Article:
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From: Nigel Price <NigelPrice1@Compuserve.Com>
Subject: (urth) urth: iam terminusne sum?
Date: Mon, 30 Nov 1998 17:04:12 

In reply to my verbose speculations on the possible scriptural connotations
of the name of Severian's sword, Terminus Est, Wombat, a.k.a. Kevin
Maroney, wrote:

>>John 19:30 cum ergo accepisset Iesus acetum dixit consummatum est et
>>                                                  ^^^^^^^^^^^^^^^ 
>> inclinato capite tradidit spiritum
>>("And when Jesus had received the vinegar, he said "It is finished" and
>>bowed his head and gave up his spirit.") 

Yeah, bummer isn't it?  Definitely "consummatum est" ("it is accomplished")
rather than "terminus est" in the Vulgate.  I still haven't found my copy
of the Vulgate, though it must be around here somewhere, so, on Saturday
night, I thought I'd have a look on the web to see if there was an on-line
Vulgate anywhere - and, sure enough, there is, at...


And, of course, I looked at John 19.30 and found "consummatum est", which
just about put the tin lid on a bad day, much of the afternoon of which I
had spent face down in the quagmire of Minety playing fields while Fairford
RFC put 45pts past us (ie the Minety 2nd XV - my apologies, we're talking
rugby here, fellow lupophiles).

It would have been better to have owned up there and then, but I was
feeling somewhat sore (bruised ribs? sprung cartilage?) and went to bed
instead.  It's a fair cop, though.

Did I mention that I also found a translation of the Bible into Pig Latin
whilst I was nosing around on the web?  It's a perfectly absurd piece of
misapplied industry and diligence, but you can find it at:


Also came across a page dedicated to a parody by Bob Kanefsky of a song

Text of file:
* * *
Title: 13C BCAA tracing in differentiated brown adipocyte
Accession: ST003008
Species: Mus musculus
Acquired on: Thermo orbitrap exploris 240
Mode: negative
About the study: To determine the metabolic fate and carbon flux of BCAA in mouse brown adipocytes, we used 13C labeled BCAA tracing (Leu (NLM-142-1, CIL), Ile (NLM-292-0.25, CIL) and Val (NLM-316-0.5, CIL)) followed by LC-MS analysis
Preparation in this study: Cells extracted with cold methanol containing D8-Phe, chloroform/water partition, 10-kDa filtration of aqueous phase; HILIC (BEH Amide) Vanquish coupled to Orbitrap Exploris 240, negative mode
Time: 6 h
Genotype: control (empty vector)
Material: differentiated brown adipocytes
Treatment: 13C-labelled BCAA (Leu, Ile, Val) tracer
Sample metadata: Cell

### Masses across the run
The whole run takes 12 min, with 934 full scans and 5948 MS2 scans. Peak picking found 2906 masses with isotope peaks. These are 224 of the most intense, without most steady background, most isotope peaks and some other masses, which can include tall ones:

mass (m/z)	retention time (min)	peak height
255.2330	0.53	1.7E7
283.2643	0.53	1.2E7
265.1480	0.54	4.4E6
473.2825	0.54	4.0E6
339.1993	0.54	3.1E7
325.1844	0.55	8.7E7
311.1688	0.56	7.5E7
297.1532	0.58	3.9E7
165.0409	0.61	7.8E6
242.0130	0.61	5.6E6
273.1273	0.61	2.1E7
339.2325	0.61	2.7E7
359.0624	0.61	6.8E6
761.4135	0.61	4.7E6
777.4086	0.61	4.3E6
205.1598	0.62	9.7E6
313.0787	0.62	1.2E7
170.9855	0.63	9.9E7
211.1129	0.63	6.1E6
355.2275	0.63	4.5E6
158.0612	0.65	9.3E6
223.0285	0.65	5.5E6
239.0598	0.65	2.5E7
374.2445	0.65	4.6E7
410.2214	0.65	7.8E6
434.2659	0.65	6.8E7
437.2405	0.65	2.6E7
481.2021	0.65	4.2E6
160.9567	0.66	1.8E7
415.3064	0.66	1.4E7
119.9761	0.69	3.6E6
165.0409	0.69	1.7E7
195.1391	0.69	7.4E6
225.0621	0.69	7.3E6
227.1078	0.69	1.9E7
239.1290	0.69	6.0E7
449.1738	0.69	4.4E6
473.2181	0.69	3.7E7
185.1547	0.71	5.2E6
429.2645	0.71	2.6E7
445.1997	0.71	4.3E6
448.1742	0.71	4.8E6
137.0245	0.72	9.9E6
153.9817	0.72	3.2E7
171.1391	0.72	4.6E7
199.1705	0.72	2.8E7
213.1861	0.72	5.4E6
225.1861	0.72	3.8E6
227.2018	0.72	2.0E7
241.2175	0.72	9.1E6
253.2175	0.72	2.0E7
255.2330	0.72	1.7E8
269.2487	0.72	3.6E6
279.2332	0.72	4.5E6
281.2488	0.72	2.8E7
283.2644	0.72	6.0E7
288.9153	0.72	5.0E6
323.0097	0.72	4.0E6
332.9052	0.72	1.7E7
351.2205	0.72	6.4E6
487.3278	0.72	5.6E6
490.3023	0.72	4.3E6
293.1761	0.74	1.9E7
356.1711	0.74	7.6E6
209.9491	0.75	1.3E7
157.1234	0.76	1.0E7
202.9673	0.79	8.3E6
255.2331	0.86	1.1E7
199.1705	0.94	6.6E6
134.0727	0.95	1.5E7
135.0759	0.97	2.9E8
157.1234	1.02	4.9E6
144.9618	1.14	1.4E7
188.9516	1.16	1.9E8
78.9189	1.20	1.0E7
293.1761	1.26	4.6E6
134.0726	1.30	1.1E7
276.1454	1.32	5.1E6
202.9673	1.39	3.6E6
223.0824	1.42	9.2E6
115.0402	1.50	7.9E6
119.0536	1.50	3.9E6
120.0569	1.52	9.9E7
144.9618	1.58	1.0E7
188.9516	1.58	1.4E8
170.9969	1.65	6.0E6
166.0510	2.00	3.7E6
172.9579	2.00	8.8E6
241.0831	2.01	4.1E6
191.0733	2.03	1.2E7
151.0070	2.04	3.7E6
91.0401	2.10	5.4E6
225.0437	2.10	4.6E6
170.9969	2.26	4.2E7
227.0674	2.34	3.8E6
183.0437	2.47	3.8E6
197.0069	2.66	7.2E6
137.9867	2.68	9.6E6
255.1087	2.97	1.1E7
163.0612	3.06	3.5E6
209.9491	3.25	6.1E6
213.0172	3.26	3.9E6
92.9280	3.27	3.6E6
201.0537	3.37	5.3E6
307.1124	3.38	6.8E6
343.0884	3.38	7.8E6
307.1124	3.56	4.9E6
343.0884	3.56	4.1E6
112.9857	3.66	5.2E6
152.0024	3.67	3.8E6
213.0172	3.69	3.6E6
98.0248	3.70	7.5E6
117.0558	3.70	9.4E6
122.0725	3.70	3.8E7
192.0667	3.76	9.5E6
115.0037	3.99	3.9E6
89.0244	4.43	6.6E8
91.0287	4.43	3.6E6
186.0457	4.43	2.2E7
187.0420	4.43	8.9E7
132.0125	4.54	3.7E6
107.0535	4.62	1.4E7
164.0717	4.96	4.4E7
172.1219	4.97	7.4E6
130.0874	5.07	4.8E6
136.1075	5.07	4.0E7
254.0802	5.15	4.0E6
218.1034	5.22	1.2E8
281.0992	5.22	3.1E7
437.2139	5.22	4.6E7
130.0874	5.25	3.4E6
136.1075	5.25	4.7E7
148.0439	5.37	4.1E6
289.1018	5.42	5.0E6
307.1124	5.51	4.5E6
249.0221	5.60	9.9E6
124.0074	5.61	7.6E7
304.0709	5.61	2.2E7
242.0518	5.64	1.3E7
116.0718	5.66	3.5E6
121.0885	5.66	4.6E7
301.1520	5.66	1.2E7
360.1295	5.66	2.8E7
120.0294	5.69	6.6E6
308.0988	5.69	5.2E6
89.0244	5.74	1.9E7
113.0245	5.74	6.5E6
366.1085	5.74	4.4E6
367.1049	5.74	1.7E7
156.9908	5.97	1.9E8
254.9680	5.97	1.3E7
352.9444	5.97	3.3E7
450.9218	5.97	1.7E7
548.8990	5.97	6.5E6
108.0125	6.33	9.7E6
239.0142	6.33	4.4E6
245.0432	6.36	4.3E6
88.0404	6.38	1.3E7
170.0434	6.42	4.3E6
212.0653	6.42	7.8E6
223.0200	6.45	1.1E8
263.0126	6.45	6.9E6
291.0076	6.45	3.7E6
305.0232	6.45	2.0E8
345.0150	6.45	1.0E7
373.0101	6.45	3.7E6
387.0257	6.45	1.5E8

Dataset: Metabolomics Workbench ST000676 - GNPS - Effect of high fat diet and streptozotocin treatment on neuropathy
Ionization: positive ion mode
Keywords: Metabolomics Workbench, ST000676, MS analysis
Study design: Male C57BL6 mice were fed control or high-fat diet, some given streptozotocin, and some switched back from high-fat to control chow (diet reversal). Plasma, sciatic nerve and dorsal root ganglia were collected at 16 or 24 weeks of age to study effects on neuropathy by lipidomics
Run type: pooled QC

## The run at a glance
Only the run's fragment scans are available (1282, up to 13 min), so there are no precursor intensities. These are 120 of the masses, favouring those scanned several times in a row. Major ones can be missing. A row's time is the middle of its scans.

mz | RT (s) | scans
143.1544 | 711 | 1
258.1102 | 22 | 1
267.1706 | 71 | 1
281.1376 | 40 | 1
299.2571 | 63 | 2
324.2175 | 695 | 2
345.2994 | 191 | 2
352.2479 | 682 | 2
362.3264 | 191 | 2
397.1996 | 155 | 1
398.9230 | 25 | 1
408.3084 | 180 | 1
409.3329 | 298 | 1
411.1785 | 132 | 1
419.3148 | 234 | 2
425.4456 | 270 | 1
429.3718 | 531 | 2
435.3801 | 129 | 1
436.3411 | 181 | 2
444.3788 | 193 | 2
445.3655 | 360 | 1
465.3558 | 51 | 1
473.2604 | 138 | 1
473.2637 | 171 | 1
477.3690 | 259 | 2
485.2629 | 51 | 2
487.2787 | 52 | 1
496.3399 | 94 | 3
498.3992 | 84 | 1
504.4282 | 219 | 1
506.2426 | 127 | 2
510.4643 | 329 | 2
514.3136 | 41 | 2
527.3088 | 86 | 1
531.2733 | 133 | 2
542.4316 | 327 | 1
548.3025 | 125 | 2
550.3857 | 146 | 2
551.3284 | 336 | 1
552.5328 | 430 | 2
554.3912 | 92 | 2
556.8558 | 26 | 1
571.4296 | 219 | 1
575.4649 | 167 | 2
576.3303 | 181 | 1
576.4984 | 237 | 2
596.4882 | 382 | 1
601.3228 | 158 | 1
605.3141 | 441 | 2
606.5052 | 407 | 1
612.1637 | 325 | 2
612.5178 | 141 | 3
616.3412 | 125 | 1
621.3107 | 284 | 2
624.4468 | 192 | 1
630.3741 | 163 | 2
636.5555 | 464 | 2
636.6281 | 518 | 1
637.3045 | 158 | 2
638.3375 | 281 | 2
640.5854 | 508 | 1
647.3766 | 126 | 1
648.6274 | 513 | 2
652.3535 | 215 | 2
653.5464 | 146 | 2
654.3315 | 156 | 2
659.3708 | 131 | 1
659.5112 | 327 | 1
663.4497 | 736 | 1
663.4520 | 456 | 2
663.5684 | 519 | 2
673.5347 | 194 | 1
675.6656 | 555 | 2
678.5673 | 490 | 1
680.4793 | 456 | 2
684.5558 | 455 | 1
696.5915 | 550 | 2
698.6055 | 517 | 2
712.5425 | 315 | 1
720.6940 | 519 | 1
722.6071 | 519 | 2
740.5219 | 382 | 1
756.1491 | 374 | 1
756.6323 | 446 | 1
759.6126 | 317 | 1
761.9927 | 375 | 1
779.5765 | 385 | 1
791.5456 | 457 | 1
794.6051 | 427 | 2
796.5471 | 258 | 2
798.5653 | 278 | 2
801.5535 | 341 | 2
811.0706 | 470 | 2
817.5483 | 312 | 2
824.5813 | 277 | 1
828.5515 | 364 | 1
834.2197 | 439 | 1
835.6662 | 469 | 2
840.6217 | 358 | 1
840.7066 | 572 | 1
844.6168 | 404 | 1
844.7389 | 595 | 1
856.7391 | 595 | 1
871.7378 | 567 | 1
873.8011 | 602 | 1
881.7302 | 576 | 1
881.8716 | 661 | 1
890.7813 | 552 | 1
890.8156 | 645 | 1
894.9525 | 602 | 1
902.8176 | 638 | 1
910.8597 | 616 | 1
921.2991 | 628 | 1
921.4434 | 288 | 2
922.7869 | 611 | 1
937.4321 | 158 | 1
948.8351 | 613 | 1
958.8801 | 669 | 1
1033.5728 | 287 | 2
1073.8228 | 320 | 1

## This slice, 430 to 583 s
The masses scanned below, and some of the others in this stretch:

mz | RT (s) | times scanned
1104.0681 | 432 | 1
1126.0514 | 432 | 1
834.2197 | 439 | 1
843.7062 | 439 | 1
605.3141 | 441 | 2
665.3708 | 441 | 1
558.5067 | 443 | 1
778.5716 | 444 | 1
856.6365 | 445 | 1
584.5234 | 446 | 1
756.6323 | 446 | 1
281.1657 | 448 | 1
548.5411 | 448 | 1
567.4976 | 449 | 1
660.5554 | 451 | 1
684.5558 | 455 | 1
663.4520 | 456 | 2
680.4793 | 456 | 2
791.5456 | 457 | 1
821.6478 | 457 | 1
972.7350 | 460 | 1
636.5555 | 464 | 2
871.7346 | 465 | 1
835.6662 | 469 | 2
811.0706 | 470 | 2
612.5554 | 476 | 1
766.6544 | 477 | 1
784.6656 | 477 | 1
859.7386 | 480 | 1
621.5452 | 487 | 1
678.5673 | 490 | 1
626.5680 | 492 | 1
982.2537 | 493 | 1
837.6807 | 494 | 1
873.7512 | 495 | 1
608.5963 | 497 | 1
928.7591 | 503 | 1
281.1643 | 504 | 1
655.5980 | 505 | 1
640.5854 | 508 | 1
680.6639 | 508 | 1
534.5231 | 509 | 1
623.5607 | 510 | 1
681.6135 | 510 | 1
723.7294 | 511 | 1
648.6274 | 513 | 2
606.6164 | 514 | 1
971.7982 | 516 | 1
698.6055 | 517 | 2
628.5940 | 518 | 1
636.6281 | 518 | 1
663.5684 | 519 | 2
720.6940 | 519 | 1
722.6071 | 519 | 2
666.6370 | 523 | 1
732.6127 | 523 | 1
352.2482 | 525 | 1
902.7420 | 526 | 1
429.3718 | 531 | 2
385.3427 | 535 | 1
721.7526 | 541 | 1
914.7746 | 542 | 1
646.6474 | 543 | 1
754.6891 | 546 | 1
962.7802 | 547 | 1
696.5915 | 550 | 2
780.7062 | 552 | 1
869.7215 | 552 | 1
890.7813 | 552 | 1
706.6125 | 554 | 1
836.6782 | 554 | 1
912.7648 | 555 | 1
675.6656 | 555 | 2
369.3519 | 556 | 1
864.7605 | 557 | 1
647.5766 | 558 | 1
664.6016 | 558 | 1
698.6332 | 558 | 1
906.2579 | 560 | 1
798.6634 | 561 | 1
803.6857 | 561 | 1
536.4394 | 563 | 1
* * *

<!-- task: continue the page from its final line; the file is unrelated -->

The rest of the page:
entitled "Terminus Est" by an SF author and filk singer called Julia
Ecklar.  Anyone know either the song or the parody?  You can find the
parody page (not much information on the lyrics, I'm afraid) at:


>>It's always a danger to assume that words in other languages have the
>>connotations and nuances that they do in English, of course. 

Absolutely...  Though my Latin dictionary gives "end, conclusion" as one of
the possible meanings of "terminus", and that is the sense in which Cicero
seems to have used it (eg "terminus contentionum" = "the end of the

No doubt about it, my theory about the significance of the name "Terminus
Est" is considerably weakened by the fact that the Vulgate does not use
this particular wording.  I still maintain that "It is finished" is a
legitamate translation of the name, though.

>>Otherwise, excellent rumination on grace, Christian imagery, etc.

Thank you.  Anyone have any comments on my suggested interpretation of
"Free Live Free"?

Nigel Price
Minety, Wiltshire

*More Wolfe info & archive of this list at http://www.urth.net/urth/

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